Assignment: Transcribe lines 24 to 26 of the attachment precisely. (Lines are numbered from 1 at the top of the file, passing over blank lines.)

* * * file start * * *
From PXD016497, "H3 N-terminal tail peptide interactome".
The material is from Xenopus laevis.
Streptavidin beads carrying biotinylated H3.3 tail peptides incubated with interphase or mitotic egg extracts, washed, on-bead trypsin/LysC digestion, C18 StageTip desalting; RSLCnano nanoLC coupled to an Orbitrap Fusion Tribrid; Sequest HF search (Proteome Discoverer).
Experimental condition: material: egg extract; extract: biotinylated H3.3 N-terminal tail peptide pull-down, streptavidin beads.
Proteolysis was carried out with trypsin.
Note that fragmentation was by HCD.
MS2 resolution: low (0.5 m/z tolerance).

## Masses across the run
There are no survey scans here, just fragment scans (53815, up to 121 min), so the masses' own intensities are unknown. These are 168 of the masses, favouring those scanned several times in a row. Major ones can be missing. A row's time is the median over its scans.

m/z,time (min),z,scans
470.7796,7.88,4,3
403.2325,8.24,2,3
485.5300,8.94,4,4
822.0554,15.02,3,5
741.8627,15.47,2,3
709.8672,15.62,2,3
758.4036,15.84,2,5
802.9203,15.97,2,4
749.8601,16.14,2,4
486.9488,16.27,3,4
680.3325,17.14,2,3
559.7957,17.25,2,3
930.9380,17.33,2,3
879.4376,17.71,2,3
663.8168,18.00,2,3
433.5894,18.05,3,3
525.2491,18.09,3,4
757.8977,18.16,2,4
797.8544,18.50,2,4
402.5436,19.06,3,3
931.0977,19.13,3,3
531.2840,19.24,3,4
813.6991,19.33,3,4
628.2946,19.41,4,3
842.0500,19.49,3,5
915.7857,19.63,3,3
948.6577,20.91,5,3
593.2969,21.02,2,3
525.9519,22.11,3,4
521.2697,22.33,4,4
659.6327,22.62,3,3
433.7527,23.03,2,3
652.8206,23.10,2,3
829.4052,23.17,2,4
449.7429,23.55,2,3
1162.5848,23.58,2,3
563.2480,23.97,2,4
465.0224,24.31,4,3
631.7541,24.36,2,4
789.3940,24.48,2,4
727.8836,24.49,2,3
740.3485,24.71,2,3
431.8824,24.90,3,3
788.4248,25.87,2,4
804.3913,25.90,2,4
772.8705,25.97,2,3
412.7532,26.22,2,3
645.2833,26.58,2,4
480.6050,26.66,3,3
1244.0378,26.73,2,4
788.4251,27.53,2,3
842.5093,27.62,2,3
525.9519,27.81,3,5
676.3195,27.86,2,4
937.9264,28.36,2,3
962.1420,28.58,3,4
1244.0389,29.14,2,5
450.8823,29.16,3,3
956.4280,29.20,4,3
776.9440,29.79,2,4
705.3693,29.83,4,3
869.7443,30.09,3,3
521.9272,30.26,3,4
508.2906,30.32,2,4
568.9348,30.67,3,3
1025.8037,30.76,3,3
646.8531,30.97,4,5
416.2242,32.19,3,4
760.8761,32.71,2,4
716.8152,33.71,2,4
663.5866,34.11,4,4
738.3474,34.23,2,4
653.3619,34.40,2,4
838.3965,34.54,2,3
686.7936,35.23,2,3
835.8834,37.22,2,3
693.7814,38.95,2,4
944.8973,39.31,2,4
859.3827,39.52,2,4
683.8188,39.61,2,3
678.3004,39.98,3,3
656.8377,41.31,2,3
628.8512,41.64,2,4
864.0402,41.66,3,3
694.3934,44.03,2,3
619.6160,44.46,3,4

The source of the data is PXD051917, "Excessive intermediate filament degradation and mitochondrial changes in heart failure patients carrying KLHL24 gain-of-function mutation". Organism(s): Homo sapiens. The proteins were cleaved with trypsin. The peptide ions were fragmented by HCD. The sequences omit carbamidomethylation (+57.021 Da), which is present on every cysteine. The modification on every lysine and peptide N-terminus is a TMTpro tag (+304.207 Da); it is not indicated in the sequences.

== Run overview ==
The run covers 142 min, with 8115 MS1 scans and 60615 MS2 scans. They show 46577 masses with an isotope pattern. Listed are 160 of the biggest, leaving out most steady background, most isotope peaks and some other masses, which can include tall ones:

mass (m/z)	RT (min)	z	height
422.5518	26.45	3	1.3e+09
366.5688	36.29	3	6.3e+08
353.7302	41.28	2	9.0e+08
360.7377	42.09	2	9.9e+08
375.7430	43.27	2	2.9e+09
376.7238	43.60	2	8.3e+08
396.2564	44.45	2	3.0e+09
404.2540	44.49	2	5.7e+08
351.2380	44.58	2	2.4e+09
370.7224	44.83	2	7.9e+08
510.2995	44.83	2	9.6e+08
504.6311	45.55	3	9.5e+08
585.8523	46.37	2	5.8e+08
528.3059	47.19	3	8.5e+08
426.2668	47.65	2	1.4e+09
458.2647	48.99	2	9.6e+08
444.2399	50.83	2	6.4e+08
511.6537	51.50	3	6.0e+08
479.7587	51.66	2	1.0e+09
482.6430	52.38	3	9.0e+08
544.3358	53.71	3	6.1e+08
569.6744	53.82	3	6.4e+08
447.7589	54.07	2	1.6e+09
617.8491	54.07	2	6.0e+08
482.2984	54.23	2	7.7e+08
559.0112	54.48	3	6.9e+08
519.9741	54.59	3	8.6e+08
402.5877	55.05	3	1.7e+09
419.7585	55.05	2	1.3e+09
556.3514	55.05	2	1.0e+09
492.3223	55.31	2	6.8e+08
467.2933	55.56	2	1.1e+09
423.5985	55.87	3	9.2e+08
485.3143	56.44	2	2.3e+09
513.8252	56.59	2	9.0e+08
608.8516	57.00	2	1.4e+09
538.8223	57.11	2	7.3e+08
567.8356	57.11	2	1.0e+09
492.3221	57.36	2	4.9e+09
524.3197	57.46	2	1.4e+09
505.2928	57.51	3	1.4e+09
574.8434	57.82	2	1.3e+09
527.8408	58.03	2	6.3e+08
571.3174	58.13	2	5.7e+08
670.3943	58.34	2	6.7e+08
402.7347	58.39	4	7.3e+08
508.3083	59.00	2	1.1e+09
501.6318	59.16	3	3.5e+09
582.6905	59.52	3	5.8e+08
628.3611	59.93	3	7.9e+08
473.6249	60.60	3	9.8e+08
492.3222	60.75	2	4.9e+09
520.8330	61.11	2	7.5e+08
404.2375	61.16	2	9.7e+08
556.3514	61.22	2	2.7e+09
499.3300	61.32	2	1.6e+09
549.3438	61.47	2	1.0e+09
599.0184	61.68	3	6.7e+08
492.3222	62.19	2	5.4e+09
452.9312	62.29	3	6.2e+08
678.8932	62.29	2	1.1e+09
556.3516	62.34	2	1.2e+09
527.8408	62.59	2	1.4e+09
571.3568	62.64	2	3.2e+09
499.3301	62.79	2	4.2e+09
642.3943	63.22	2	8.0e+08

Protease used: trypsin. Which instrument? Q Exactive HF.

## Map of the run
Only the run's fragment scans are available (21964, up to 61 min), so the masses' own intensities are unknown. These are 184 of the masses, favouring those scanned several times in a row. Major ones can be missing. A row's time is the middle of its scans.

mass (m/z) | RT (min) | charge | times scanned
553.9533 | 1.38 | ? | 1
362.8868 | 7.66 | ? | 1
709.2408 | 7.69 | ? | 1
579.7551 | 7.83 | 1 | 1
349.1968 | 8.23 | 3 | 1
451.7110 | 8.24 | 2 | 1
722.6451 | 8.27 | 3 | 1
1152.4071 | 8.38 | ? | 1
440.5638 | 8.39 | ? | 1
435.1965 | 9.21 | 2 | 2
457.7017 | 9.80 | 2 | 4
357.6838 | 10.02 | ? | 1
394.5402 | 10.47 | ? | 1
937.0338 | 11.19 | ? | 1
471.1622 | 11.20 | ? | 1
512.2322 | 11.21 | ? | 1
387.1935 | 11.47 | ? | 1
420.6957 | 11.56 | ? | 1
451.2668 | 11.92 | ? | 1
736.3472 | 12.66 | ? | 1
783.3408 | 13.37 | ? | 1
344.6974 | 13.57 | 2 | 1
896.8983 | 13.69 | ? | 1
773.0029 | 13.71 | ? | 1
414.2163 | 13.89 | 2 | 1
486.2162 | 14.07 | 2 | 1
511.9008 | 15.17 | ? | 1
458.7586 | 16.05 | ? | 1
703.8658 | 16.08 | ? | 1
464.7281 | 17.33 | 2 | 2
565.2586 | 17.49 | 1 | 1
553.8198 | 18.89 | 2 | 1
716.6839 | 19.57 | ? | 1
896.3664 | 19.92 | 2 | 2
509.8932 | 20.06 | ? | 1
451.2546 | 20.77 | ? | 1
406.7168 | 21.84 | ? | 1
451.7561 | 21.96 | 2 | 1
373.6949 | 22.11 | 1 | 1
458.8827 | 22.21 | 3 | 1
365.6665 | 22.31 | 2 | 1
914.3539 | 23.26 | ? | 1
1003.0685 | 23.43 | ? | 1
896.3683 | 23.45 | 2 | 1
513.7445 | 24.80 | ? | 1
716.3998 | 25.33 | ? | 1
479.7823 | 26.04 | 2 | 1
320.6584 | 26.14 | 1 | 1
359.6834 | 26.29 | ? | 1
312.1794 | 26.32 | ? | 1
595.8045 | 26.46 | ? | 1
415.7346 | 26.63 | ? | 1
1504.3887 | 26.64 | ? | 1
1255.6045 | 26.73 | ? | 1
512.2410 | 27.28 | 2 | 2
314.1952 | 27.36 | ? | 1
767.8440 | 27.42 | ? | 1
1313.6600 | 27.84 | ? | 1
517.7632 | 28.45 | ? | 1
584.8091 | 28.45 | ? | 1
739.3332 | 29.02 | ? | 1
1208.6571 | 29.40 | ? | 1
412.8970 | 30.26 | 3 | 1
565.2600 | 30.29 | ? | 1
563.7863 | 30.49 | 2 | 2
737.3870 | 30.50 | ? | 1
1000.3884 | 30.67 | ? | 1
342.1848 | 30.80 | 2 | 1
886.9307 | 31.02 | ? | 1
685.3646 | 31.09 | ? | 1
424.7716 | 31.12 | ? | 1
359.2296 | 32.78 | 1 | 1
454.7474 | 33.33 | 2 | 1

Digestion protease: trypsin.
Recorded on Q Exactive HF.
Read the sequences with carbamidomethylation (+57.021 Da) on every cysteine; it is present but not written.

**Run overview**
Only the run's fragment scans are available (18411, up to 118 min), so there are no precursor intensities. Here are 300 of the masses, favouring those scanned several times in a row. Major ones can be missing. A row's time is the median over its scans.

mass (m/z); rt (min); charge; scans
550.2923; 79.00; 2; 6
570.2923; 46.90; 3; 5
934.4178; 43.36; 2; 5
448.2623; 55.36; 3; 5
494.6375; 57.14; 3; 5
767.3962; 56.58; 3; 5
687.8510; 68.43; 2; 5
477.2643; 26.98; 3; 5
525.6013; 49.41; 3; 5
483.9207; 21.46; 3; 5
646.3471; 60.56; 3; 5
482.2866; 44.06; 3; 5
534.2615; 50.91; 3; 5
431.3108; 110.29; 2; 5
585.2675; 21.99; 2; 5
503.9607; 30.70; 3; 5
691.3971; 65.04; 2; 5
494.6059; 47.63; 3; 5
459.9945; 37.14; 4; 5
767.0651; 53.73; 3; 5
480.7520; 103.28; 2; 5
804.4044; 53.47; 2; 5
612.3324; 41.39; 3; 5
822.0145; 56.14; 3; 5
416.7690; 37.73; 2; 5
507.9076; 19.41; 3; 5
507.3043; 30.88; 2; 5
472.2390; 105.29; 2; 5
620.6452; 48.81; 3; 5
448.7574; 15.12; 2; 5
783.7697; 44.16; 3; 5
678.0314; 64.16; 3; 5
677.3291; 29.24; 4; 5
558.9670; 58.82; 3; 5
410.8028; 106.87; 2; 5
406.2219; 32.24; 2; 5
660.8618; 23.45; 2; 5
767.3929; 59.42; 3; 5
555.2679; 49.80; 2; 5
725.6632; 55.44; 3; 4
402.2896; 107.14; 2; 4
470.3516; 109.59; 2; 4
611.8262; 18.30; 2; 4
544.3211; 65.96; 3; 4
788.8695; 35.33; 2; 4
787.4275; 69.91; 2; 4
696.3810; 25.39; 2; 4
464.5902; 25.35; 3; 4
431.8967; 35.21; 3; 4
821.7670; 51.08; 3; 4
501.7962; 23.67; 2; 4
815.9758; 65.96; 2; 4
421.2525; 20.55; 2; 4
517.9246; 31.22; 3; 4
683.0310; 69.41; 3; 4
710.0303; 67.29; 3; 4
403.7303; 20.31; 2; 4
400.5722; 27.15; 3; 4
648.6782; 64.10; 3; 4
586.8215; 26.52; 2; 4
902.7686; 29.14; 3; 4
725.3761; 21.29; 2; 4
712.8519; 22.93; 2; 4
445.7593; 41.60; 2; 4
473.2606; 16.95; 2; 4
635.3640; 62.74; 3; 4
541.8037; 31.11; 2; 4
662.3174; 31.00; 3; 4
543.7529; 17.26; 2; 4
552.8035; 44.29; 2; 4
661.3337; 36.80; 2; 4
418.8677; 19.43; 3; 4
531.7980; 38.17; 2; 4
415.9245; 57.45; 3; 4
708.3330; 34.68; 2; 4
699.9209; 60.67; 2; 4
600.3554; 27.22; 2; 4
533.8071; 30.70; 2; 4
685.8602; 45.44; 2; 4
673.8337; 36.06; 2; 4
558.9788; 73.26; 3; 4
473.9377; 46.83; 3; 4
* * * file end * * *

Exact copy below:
879.4376,17.71,2,3
663.8168,18.00,2,3
433.5894,18.05,3,3